Hall of Fame
The photo below is the Birmal racket, the first all Aluminium made in the UK in the mid 1920's, actually it was made in Birmingham, hence the name. The Alrak press above was apparently made especially for this racket!



I really should have a photo of them together, but unfortunately I havn't.
 

corners

Legend
Joe, it's Jimbo as in the nickname for Jimmy Connors my favourite tennis player, I'm not an elephant. Although I do have a big nose and an excellent memory:?
LOL, everyone seems to be mangling your monicker lately. Beautiful presses Jimbo!
 

magnut

Hall of Fame
Nice thread. Those are some stunning metal presses Bimbo. It makes me want to start playing with wood frames again.
 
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jimbo333

Hall of Fame
Nice thread. Those are some stunning metal presses Bimbo. It makes me want to start playing with wood frames again.
Haha, you're too obvious though:)

That Alrak press as I've said above was actually made for a metal racket. The early (were talking 1920's here) Aluminium rackets did warp so needed a press. Otherwise yes all these are indeed for wood rackets.
 

jimbo333

Hall of Fame
I forgot this photo, and it will unfortunately be my last metal press photo at the moment. It is another look at the weird and wonderful Wrights press.

 

Huppe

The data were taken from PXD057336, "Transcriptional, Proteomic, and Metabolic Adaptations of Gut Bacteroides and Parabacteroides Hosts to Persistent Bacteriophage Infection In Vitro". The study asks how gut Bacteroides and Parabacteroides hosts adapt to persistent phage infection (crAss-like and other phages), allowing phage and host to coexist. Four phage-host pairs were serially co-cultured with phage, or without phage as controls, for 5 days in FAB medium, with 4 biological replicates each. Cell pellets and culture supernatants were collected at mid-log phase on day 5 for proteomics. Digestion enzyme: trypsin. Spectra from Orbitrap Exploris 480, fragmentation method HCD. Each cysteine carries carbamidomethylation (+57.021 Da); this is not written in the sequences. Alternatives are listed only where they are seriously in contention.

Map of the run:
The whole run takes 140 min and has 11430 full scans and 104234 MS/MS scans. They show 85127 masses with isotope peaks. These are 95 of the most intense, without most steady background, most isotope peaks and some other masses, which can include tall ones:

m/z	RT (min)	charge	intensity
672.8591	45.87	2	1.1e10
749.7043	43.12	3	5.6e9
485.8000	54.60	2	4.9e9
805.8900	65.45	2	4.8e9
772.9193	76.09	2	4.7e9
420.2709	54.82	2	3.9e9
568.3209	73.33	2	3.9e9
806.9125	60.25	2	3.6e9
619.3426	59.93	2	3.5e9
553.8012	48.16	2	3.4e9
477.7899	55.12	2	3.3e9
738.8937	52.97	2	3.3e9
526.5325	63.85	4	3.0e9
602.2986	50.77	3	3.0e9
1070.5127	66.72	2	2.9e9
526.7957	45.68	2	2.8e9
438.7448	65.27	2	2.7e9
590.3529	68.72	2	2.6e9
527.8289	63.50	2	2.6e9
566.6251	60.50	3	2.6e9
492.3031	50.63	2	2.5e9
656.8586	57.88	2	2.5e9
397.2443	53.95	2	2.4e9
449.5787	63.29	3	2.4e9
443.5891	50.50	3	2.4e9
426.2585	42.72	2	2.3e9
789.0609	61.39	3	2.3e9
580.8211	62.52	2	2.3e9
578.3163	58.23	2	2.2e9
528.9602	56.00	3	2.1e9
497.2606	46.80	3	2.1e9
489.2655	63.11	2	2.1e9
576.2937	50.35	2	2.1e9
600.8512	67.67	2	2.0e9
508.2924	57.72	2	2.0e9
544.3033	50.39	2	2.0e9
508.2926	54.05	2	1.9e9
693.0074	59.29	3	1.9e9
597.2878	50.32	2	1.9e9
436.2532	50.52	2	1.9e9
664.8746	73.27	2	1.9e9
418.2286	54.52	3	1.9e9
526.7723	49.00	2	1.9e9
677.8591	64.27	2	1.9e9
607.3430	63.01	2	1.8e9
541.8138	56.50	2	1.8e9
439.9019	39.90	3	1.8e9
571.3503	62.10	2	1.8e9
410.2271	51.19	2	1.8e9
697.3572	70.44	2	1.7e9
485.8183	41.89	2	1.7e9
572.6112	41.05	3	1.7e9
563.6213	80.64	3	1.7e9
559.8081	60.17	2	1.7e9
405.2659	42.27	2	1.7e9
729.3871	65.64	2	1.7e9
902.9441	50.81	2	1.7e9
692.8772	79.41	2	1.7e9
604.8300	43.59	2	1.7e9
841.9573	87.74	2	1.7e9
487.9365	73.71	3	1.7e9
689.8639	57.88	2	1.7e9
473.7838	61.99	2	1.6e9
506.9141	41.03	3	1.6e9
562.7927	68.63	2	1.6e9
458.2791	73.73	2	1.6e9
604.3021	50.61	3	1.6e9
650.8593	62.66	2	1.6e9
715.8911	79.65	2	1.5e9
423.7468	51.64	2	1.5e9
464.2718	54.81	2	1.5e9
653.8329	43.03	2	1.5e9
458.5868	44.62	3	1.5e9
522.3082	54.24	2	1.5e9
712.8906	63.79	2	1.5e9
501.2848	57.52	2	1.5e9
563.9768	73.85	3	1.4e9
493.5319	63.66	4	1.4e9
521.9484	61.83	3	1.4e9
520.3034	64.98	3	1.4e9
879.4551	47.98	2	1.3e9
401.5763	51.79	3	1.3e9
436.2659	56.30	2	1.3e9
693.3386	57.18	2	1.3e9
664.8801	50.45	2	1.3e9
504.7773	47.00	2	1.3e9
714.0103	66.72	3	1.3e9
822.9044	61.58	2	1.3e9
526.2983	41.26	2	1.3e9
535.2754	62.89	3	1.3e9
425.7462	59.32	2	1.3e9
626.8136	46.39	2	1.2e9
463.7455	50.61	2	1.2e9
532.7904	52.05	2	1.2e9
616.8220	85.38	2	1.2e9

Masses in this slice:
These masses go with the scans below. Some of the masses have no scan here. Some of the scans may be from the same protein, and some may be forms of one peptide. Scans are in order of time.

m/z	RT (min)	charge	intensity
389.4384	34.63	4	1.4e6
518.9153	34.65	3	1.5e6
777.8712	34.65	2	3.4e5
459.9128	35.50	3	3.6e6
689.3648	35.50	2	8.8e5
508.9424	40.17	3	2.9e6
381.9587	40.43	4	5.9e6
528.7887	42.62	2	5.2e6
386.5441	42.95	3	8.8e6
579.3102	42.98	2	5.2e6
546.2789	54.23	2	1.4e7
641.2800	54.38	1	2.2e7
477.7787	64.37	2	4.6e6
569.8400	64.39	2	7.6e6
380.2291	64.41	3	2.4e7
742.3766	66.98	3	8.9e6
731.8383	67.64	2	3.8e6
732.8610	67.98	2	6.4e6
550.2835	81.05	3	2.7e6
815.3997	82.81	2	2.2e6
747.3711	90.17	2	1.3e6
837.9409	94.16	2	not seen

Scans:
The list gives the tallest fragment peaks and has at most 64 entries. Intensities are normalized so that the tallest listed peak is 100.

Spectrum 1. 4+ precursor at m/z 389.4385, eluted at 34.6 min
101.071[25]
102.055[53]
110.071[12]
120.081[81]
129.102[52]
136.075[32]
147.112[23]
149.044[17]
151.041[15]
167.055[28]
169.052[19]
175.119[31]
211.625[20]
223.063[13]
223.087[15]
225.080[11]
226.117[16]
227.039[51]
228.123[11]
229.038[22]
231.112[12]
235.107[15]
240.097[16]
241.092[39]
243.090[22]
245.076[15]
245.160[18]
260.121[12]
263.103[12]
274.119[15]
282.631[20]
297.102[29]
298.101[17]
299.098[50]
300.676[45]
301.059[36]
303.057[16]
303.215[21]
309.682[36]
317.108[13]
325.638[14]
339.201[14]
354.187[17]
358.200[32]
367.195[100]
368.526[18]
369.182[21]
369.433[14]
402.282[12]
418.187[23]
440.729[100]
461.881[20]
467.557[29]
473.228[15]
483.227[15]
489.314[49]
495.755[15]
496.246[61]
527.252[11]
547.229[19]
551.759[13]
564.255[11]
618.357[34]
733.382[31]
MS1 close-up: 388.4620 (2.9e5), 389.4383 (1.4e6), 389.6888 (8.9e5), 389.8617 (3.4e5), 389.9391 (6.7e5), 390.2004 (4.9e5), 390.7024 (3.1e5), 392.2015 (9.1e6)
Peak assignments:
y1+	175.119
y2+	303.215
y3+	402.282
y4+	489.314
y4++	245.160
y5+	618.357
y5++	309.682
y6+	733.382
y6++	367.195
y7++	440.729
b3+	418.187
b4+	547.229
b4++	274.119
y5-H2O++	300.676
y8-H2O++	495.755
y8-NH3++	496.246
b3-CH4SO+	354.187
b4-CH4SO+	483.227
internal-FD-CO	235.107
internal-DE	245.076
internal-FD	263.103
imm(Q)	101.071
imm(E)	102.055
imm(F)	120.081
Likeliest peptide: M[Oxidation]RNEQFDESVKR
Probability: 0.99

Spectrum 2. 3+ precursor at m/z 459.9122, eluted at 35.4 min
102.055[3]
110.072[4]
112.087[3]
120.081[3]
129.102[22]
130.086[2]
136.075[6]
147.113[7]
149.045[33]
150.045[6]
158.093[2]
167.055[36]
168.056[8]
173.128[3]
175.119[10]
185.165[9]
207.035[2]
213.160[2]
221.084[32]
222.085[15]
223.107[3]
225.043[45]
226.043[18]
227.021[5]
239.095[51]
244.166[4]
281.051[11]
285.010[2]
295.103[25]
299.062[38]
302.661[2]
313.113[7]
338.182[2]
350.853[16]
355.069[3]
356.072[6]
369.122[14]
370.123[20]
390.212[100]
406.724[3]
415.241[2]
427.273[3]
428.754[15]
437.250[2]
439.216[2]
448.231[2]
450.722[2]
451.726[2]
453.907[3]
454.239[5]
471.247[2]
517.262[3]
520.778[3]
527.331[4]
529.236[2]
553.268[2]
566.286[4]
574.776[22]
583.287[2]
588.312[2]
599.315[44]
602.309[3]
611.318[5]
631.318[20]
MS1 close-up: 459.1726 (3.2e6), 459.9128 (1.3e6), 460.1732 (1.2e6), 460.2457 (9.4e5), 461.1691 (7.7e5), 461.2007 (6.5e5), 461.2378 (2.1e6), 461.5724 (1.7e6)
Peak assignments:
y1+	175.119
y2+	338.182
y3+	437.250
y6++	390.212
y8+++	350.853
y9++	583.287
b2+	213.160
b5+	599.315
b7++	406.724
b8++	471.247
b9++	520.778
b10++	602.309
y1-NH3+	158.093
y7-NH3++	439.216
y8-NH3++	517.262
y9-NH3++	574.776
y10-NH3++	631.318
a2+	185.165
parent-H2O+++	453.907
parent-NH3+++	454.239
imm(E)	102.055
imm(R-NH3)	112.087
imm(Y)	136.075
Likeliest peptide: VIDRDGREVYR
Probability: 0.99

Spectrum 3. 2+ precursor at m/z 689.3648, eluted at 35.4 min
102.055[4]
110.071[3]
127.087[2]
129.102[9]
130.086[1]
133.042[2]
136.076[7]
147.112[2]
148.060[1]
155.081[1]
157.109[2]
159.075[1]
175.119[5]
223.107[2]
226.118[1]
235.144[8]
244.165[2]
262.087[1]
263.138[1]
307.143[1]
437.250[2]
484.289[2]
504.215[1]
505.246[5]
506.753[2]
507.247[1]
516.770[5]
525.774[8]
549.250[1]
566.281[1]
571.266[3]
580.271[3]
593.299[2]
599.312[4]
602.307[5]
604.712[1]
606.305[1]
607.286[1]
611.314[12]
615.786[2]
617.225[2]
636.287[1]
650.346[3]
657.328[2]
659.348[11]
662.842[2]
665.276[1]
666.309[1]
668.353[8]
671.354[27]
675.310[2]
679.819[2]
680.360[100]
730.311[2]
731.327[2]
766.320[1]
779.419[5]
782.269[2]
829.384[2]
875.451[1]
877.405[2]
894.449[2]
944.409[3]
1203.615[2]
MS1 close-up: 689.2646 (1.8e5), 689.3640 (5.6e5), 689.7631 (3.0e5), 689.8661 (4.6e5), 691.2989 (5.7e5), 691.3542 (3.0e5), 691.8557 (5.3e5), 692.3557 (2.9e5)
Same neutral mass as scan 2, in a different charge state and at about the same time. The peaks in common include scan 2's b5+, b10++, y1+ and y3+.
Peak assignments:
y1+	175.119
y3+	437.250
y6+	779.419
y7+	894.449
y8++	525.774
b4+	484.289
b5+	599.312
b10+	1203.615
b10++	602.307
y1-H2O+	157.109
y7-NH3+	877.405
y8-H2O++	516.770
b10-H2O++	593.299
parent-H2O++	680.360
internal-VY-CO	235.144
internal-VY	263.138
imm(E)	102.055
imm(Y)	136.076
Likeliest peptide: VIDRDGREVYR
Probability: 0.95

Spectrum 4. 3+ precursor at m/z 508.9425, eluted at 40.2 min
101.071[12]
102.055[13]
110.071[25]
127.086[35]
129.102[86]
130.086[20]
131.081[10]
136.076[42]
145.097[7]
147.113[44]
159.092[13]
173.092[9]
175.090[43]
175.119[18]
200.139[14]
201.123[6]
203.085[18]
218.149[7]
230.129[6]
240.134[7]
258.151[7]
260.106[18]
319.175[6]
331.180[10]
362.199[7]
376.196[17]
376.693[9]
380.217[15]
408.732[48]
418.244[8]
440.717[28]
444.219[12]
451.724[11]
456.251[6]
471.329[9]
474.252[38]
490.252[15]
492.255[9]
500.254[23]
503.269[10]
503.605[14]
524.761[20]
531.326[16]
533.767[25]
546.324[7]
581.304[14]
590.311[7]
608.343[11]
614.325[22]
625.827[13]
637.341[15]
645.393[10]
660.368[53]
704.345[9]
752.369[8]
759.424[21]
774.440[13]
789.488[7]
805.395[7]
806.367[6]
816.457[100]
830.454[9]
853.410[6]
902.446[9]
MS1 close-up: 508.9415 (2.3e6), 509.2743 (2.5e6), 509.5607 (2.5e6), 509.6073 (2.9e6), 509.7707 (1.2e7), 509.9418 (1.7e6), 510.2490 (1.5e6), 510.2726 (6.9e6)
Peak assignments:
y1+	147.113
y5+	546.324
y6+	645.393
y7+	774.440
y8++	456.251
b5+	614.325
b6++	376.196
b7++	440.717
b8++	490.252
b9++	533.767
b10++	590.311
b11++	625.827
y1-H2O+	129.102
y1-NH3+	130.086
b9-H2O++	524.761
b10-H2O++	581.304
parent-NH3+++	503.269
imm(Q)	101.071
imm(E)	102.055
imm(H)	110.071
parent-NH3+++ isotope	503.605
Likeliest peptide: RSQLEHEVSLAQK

Rookie
Rare maybe, but not nonexistent

I've played tennis since 1958 and until today have never seen a metal racket press.

Were they not popular in the US?

As a boy I had hand me down wooden presses with springs and thumb screws. God forbid that our rackets should warp!
Dave
My parents had only the trapezoid, four wingnut kind of press, most everyone did, but I had a metal one similar to the Zephr press, a big X, circa 1980. Can't remember one before that one, and within a few years no one bought them anymore. Never seen an interesting metal one here in the US. I wish we had them, think I'd collect them!
 

retrowagen

Hall of Fame
I'm imPRESSed by this thread!

I believe here in the States, presses for wood racquets were by and large wooden assemblies.

And yes, 'Birmal' is short for Birmingham Aluminum Limited, the manufacturer of that early metal frame (amongst other things).
 

coachrick

Hall of Fame
I'm imPRESSed by this thread!

I believe here in the States, presses for wood racquets were by and large wooden assemblies.

And yes, 'Birmal' is short for Birmingham Aluminum Limited, the manufacturer of that early metal frame (amongst other things).
While we're mangling names, it bugged the heck out of me when my Dad would pronounce Aluminium that way. I later realized that HIS father likely pronounced and spelled it that way, given his lifespan from the late 1800s until the 1930s. Dad was a wee lad when the name was 'officially' changed to Aluminum in the States; but I reckon his dad pronounced it the early/Euro way.

Back to the presses, the Zephyr was quite popular in central South Carolina in the '70s, presumably because of its compact design(that would fit INside many racket covers). We kept them in the shop until the late '70s and I would imagine they were still somewhat popular for a couple more years.